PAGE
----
For Victoria residents Mike and Cindy Leas, the journey to creating their own woodworking craft business has been a long, winding road filled with debt, stolen cars, floods and hard work.
The couple has been in business full time since December, but gained national attention through the DIY Hero competition, in which over 10,000 do-it-yourself crafters participated to win $25,000 and a feature in Make Magazine. The couple would finish in the top 250.
However, the path to get there goes back to when they were first married and lived around the Austin area, when, during their honeymoon, their car was stolen, still emblazoned with “just married” stickers, Mike Leas said.
That would start a series of unfortunate events — including a second car being stolen — that would drive up their debt and force the couple to rely on making things they need, like furniture, shelves and other items, to save money. At one point their debt was as high as $100,000.
Mike Leas said he hated shop class when he was younger, but his wife asked him to build things for one of their children’s birthdays so they could spend money on party supplies.
The unfortunate events would be compounded in Kyle in 2015 when, during the Memorial Day Floods in Central Texas, their rental house and their car would become flooded, Mike Leas said.
“We literally had to swim out of the house,” he said.
Unfortunately, since they lived near a creek that would frequently flood, no insurance company would provide flood insurance, he said.
So after picking up what they could recover and move it into a storage unit near the Kyle Flea Market and sell what they could to recoup what they lost financially, they said.
The rent on the storage unit had gone up, so being next to the flea market was convenient and allowed them to sell what had survived and much the art Cindy Leas had created over the years, she said.
Here, Mike Leas’ woodworking talents and Cindy Leas’ art skills would be put to use. The market would be come the base of their business, called MikCin Creations, where they would make thing to sell, including weathered wood pictures.
At first, they were doing it without permission as the open-air flea market was only open on weekends and then the manager of the market noticed them and gave them permission to use a wood shop there, he said.
This would lead to requests from customers for specialty items, leading to the first origin of MikCin Creations.
However, they would have to leave Central Texas due to the cost of living and eventually landed in Victoria after a cousin offered Mike a job, they said.
While that job didn’t work out, they gained opportunities to sell their wares at market days around the region, while Mike picked up jobs at Formosa Plastics and H-E-B.
It was particularly difficult at times, as the couple’s work schedules kept them apart for much of the day. Cindy Leas and their children were busy during the day and Mike Leas worked at night, she said.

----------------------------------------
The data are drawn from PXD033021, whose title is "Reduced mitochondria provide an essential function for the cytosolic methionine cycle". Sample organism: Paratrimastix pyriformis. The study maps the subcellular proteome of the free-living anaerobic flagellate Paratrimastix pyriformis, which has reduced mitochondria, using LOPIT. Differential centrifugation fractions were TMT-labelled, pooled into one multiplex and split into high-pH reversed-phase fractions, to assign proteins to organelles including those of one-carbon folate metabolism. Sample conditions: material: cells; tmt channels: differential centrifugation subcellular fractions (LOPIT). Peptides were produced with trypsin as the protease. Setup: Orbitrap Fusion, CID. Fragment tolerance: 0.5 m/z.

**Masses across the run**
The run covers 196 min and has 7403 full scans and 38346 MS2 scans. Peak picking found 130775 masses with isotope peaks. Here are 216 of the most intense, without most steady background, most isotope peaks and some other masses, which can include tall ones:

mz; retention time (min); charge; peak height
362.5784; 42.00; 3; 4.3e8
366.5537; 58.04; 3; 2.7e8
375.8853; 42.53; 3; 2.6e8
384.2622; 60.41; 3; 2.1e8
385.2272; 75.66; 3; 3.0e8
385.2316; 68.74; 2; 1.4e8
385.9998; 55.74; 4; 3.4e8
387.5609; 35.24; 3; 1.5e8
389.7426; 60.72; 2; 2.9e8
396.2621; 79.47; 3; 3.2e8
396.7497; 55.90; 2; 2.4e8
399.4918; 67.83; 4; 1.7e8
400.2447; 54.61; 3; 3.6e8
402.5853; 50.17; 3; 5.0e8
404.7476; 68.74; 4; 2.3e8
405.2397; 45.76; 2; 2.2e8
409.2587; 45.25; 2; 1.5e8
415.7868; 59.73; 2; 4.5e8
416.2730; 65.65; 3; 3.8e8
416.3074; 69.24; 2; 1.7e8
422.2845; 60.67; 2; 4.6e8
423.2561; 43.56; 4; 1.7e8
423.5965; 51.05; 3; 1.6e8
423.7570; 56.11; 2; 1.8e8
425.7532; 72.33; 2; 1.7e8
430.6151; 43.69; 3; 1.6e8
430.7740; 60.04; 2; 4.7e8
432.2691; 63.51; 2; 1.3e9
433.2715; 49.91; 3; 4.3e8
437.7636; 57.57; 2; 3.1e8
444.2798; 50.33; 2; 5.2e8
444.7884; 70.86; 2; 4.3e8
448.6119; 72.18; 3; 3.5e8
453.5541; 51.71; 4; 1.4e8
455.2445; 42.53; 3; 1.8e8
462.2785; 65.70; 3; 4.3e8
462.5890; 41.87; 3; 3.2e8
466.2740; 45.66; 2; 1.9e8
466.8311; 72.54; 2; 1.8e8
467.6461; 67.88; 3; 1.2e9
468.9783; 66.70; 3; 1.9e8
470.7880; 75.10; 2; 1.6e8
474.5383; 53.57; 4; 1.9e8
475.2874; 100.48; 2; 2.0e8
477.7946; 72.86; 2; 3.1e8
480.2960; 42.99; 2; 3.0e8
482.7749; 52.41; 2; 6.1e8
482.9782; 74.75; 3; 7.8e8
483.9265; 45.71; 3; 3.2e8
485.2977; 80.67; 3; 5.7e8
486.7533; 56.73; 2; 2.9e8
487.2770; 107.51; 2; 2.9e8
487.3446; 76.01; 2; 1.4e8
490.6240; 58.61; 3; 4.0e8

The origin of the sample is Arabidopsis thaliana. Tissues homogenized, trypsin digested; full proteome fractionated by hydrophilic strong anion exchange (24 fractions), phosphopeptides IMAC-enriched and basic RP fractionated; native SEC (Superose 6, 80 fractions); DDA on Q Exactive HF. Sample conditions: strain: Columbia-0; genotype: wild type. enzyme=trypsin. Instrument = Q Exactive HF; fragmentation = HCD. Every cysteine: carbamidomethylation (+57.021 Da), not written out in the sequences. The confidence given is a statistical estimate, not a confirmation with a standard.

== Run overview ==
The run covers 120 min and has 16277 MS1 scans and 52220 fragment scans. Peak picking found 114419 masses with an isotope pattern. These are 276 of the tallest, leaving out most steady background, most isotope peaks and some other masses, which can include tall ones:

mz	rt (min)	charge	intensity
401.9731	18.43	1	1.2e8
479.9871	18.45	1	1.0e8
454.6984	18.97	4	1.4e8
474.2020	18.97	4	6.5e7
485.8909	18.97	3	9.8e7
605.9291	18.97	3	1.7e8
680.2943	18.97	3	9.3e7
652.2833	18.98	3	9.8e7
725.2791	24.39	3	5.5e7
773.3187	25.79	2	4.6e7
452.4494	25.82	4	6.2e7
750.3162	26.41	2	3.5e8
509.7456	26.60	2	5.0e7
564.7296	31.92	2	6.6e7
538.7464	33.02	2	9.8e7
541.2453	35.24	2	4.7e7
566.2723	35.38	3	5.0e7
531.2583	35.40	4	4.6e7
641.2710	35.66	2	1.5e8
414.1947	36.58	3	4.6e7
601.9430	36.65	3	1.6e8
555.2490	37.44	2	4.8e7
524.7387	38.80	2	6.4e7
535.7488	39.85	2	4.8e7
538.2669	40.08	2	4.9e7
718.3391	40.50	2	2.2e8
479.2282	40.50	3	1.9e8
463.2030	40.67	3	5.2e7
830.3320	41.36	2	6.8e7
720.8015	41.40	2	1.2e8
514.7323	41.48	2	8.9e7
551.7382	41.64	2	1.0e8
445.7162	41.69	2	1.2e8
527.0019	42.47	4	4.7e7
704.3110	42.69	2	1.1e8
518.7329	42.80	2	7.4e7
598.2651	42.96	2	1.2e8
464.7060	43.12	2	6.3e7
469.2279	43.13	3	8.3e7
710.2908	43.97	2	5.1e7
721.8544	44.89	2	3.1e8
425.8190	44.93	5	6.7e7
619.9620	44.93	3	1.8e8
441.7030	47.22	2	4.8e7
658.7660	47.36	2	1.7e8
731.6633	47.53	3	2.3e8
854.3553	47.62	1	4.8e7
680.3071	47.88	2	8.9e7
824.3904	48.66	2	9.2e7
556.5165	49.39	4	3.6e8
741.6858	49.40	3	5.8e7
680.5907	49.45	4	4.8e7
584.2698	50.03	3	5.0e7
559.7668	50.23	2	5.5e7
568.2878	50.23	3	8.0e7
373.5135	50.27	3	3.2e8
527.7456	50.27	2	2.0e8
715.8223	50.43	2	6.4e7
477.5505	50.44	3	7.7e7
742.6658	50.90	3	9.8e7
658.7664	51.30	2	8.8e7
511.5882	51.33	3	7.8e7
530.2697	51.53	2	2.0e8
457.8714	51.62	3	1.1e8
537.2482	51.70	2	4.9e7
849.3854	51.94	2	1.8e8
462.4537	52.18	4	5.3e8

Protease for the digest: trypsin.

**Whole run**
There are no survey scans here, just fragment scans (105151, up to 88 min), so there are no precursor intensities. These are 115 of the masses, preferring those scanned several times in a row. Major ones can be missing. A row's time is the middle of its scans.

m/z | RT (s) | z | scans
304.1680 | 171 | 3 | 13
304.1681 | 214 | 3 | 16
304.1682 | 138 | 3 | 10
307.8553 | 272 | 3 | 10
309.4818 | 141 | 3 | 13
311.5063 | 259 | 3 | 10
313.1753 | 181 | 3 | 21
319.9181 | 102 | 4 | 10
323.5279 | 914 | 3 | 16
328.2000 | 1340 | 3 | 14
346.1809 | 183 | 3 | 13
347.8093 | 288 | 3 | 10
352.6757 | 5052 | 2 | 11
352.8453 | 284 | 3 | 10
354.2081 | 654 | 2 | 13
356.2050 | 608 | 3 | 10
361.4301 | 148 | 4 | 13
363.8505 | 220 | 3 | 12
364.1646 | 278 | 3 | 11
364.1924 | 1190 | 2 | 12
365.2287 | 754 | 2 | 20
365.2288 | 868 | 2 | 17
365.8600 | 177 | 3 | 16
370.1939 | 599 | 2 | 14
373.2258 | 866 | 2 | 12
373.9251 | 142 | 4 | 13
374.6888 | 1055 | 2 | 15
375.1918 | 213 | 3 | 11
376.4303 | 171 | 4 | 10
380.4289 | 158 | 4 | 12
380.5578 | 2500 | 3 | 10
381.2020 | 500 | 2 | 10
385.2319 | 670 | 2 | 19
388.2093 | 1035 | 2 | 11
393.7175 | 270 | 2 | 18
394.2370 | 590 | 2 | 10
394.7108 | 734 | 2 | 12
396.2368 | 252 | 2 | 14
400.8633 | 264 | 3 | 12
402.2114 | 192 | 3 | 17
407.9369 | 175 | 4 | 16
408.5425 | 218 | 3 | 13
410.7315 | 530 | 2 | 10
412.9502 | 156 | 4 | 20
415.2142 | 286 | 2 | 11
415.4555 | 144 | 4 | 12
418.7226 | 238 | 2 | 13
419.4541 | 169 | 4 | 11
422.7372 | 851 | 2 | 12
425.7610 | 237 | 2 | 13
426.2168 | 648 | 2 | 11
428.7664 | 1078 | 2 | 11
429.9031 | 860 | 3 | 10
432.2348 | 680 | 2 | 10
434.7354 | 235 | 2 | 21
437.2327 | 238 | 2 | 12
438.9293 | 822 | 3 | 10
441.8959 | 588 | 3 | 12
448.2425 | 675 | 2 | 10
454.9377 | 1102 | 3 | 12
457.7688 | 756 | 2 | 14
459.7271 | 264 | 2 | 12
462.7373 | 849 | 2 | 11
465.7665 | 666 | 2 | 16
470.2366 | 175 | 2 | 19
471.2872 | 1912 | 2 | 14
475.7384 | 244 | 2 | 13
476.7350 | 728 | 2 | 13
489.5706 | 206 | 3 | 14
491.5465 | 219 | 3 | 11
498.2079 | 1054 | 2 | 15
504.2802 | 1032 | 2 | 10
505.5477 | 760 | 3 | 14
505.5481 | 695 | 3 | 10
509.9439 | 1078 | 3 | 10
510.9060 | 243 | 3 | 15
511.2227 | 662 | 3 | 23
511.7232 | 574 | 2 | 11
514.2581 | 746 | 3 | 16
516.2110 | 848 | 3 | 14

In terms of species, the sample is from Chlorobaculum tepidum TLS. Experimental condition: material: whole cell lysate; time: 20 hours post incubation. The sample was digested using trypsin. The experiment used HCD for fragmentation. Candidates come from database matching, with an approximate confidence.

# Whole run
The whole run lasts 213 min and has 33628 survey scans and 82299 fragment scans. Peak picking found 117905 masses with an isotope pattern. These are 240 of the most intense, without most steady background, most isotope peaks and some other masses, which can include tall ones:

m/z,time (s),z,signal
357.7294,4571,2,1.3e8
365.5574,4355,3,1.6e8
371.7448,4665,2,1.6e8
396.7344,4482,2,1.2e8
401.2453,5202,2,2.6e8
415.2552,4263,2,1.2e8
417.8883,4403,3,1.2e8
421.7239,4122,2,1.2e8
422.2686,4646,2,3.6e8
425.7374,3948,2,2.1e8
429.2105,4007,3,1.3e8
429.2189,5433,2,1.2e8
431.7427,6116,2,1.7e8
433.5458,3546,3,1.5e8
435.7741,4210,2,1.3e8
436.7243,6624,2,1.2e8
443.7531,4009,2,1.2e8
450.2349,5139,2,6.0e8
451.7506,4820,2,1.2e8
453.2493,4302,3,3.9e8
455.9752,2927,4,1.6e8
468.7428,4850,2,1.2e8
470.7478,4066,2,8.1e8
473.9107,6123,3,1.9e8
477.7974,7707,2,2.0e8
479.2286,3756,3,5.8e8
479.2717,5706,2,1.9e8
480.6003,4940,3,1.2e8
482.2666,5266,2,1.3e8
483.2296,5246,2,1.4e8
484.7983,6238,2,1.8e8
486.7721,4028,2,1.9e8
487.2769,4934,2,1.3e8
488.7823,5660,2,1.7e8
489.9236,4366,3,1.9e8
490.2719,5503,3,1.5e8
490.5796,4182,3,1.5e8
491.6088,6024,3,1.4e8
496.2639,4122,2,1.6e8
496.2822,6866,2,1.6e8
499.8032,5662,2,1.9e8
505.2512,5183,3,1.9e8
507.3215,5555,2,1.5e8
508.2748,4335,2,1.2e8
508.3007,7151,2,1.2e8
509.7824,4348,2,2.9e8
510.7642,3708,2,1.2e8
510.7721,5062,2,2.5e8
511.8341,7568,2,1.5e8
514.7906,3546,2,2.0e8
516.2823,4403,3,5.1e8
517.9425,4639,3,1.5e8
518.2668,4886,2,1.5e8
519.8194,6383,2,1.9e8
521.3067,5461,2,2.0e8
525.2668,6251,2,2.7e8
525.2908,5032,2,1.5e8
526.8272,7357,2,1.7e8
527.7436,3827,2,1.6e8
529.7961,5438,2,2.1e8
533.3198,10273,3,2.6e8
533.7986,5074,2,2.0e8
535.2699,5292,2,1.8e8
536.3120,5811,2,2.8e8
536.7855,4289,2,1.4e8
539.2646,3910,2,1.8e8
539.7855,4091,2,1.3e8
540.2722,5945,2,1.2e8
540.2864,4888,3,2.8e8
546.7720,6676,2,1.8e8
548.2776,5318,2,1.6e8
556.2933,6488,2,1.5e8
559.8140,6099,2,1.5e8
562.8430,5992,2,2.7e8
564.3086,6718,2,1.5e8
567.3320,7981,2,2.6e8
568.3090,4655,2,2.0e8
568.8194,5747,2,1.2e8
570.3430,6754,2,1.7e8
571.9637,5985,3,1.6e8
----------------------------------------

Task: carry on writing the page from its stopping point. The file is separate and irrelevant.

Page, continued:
However, after years of pinching pennies and paying off their debts, their money grew to a point where they could finally commit to focusing solely on their craft business full time, Cindy Leas said.
Initially, they were going to start at the beginning of this year, but they wanted to take advantage of the holiday shopping season, she said.
“We wanted to show our children that even if this was something we failed, at least we tried and that’s what’s important,” Cindy Leas said.
At the beginning of the year, Mike Leas, who manages the business’ social media, saw a notice for the DIY Hero contest and entered. One of the tactics the couple used to pay off their debt is whenever there was a prize giveaway from an account with only a few followers, they would enter, as the odds of winning were higher compared with those having a higher number of follower, he said.
When they entered the contest, they didn’t think much of it, but once they made the cut they started campaigning to get people to vote for them. They reached the top 250 but fell out in a round that cut the field down to the final 32. It’s unclear where the Leas finished in that round, as DIY Hero didn’t disclose where they finished overall when compared with the group they were in.
The greatest thing about the experience was they saw so many people who they never even met vote for them, Mike Leas said.
While the contest hasn’t resulted in an increase in business yet, that fact they got so far was humbling, he said.
Now you can find them back to the grind, with Mike Leas putting the wood craft projects together through their open garage while Cindy works in the house filled with various item they made as she designs their next items for their next market day.
“We couldn’t do it without each other,” Mike Leas said. “Cindy is the brains behind MikCin and I just kind help make it happen. Whatever she asks.”